I just finished reading Clarke's "Prelude to Space". In chapter XXVII the character Taine gives a talk where he states

It sounds paradoxical, but it's easier to make the forty-million-mile journey from a lunar base to Mars than it is to cross the quarter of a million miles between Earth and Moon. It takes much longer, of course [...] but it doesn't take more fuel.

My question is: Can this statement still be considered true, looking from the perspective of today's science advances? In "Prelude", when Clarke talks about "fuel" he means rockets powered by nuclear fission. Since that technology has not come to pass, the statement should possibly be abstracted to "but it doesn't take more energy". In answering the question, a theoretical lunar base should be taken into account.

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    $\begingroup$ If you're talking about landing: Mars has an atmosphere which is a cheap source of delta-V. That only matters in a kilogram to kilogram comparison though: if you have to keep meat popsicles alive, it takes more kilograms the further you go. $\endgroup$
    – Nick T
    Commented May 13, 2015 at 1:44

4 Answers 4


The requirements for this can be found at Wikipedia, and here's the general budget. These are measured in terms of Delta-V, which is the only thing that really matters.

Let's take this 1 at a time. The total requirement to land on Mars from the Moon is the sum of the lunar escape velocity and the Mars Insertion Orbit. That is 2.8+0.6 km/s, or 3.4 km/s. The fuel required to hit LEO from the moon is 2.74 km/s Thus, it does take more fuel to get to Mars than it does to get to Earth from the Moon.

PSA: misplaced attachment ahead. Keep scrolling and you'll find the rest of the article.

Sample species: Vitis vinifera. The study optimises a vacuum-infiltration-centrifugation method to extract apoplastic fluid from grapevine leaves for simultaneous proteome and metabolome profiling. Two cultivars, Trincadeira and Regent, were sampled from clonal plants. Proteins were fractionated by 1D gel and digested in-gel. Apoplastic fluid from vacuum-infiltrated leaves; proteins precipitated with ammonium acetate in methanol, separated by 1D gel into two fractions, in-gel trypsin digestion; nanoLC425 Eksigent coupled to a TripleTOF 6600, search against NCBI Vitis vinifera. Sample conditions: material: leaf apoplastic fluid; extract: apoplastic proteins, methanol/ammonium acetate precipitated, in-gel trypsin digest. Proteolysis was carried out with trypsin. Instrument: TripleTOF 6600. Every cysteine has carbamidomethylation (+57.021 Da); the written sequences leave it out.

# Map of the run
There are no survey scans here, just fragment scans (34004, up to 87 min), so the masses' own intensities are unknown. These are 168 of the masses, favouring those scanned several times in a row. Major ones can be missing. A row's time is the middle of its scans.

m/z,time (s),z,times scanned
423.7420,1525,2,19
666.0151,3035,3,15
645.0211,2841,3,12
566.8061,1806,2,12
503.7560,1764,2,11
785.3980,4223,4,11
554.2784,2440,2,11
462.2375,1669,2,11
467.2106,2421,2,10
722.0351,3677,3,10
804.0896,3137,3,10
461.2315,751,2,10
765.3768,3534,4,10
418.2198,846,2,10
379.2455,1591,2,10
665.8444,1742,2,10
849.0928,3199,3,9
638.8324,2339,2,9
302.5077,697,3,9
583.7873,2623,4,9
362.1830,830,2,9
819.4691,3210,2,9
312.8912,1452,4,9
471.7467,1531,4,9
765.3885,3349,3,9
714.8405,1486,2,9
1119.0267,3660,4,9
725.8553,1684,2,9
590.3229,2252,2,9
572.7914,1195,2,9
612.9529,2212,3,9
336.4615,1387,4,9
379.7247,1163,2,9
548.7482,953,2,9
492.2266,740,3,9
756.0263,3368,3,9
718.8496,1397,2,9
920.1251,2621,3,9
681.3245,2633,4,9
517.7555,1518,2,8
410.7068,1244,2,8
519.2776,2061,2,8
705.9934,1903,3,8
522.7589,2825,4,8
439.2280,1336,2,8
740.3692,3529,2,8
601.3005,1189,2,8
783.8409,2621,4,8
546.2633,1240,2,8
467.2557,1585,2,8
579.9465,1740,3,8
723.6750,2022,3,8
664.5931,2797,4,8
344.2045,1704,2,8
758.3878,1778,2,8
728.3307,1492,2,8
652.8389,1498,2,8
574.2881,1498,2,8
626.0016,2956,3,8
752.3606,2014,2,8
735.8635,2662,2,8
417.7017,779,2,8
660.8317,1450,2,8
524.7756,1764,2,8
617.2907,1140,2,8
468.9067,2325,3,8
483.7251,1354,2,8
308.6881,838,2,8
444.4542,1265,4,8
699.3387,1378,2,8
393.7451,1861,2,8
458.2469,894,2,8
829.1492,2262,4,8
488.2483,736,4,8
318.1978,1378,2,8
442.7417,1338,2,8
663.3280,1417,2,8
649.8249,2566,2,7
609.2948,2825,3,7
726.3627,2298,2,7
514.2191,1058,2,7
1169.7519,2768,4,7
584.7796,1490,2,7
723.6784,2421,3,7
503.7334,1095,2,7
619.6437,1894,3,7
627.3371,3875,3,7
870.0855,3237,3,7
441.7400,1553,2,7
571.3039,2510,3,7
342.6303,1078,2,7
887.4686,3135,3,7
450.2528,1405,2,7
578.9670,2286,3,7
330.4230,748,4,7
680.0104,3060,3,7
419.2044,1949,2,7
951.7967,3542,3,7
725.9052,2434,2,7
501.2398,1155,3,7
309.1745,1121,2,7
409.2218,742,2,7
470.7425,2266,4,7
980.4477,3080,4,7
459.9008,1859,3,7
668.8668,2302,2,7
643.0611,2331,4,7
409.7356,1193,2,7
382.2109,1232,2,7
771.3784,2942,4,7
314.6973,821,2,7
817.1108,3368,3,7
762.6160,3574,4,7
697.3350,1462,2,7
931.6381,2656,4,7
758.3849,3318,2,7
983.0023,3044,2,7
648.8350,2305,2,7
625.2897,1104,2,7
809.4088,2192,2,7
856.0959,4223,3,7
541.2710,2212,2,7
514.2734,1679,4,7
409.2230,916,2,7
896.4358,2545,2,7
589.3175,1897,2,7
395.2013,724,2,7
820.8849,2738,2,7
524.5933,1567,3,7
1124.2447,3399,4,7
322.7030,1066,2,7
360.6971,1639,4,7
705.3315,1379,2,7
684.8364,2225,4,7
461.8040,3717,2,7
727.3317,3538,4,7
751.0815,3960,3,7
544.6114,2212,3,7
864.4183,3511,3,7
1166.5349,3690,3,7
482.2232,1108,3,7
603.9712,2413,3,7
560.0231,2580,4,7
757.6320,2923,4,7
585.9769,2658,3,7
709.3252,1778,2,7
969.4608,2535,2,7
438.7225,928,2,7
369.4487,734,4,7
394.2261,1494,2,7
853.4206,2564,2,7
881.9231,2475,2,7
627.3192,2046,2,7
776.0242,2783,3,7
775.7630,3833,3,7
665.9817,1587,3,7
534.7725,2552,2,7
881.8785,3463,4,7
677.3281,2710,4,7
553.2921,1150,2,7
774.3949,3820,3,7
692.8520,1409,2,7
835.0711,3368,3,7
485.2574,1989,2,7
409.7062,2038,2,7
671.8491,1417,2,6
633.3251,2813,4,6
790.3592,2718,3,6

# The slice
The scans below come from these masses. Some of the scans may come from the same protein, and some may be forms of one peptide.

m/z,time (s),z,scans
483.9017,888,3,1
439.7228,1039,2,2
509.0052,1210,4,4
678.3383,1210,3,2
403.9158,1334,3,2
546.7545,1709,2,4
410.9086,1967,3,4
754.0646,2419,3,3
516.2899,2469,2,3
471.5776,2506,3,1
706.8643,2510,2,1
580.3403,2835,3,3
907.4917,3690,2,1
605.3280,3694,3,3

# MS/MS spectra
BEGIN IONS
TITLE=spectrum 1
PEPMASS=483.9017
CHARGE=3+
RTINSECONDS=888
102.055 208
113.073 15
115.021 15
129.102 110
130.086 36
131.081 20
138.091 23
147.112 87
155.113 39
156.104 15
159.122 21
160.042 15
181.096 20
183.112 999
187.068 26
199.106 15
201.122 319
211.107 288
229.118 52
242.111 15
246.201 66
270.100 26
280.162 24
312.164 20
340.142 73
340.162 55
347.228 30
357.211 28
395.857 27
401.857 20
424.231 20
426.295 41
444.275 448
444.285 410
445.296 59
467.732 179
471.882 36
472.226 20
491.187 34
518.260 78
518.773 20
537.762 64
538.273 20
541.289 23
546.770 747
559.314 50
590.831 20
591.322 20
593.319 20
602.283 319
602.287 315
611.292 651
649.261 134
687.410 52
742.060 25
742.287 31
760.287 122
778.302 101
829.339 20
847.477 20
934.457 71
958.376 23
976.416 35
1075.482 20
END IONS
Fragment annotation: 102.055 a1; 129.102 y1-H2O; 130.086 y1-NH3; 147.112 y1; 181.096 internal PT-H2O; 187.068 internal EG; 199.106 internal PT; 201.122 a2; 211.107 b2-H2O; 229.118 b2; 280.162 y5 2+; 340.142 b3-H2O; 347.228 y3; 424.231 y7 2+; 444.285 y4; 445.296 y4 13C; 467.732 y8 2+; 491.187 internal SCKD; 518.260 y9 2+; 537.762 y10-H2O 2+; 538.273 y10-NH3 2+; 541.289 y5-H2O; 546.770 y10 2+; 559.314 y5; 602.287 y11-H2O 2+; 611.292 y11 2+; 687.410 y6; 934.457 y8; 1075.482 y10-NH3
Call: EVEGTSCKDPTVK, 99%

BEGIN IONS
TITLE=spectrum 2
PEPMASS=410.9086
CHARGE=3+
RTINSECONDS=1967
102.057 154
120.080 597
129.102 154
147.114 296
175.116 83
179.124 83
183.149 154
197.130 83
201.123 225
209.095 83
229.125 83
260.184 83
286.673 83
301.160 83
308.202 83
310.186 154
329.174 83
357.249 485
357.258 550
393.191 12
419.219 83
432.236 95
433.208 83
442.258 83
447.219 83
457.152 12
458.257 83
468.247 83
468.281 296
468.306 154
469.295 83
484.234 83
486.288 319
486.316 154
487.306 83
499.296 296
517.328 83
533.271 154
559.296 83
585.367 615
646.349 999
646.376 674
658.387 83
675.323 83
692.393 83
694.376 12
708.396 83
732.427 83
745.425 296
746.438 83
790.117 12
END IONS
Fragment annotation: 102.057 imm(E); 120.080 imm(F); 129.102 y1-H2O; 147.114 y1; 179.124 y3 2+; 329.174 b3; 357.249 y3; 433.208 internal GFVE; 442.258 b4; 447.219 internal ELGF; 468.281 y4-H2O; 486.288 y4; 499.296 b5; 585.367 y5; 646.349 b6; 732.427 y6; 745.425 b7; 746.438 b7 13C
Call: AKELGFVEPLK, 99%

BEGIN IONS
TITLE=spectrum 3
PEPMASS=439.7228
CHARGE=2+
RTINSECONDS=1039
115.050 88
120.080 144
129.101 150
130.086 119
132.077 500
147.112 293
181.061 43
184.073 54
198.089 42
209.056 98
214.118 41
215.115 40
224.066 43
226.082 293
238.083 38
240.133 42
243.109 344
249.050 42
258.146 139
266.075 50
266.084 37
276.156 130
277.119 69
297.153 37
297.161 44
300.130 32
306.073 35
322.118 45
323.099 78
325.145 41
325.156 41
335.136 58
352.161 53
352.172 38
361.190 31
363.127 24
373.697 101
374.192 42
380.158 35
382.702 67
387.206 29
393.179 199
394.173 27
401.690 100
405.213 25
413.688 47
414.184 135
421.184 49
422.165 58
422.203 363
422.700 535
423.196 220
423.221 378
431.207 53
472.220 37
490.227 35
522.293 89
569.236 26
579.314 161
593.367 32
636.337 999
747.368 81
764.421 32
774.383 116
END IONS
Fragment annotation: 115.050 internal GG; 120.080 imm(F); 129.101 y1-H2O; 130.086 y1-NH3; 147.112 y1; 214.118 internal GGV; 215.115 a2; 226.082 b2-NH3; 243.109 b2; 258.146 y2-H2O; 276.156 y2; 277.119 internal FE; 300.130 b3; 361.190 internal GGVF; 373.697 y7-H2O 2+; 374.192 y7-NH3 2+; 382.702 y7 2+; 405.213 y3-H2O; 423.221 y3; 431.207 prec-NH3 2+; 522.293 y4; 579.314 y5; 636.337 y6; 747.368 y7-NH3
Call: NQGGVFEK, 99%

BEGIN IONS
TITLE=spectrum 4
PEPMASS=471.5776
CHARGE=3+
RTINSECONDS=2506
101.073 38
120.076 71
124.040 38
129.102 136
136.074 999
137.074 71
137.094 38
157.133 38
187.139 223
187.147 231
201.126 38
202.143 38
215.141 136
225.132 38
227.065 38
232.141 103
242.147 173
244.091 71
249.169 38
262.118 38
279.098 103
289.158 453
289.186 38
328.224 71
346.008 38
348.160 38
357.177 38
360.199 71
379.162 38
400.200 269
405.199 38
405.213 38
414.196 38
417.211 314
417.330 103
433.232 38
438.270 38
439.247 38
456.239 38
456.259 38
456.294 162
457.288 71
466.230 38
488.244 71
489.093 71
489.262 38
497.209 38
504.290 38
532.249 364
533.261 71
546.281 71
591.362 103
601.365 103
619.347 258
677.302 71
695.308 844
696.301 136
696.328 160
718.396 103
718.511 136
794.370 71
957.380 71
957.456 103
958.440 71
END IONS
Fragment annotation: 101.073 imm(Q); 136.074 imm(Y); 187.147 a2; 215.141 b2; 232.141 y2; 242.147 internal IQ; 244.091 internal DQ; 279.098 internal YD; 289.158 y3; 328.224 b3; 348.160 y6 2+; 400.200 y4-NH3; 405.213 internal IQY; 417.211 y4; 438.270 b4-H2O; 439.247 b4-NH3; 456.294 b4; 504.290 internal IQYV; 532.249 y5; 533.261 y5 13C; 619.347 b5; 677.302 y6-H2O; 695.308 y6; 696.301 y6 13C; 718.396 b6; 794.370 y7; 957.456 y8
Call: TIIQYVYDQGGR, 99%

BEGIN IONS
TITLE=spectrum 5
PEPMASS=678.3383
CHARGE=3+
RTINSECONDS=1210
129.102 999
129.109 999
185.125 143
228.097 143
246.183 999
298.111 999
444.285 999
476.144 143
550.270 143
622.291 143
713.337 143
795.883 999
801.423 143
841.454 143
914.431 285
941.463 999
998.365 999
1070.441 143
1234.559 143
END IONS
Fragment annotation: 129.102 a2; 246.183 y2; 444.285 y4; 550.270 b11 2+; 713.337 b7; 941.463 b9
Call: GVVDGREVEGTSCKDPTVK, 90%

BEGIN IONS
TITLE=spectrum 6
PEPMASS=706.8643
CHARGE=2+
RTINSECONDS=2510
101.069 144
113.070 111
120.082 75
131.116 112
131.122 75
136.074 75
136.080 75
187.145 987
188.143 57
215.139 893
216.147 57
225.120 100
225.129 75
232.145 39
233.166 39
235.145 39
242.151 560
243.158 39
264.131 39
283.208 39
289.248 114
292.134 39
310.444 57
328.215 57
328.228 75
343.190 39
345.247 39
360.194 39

However, if you use a continual thrust approach, the numbers are quite a bit different, and in fact, favor the trip to Mars over the trip to Earth from the Moon. That's probably what Clarke was referring to.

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    $\begingroup$ Clarke also might be talking about the Earth-to-Moon trip (which does have a higher delta-V than the Moon-to-Mars one). That is, he could be saying "once you've gotten to from the Earth to the Moon, you're most of the way to Mars", not "when you're on the Moon, it's easier to get to Mars than Earth". $\endgroup$
    – Micah
    Commented Jul 21, 2013 at 20:08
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    $\begingroup$ I think the question was not "Moon to Mars vs. Moon to Earth", but "Moon to Mars vs. Earth to Moon". As the Earth-to-Moon travel is already accomplished, it makes sense to compare Mars travel to it. $\endgroup$
    – vsz
    Commented Jul 22, 2013 at 6:09
  • $\begingroup$ @vsz and Micah: Yes, you are right, it's Earth to Moon, not Moon to Earth. Nevertheless, I like this answer because it contains some hard facts and provides a link to Wikipedia where I can try to understand more stuff on my own (although I will probably fail). $\endgroup$
    – herzbube
    Commented Jul 22, 2013 at 19:36

There are a few other parameters to consider. Launching out of Earth's gravity well is challenging. A 6.2-million-pound (2800-tonne) Saturn 5 rocket could put 260,000 lbs (120 tonnes) into low Earth orbit (4% of initial mass into orbit). Launching from the moon can put more payload into lunar orbit with the same mass of propellant. The lunar module weighed 10,300 lbs (4700 kg) including 5200 lbs (2400 kg) of fuel and could achieve lunar orbit with that small mass of fuel (~50% of initial mass into orbit, albeit with different fuels/efficiencies).

Once in orbit, because the Moon's mass is lower, its escape velocity is lower than Earth's as well and so is its Mars transfer orbit velocity. In addition, you can factor in the delta-V that you get from the moon's orbit around the Earth, which is 1 km/sec in the direction of a Mars traveler at one time during the month.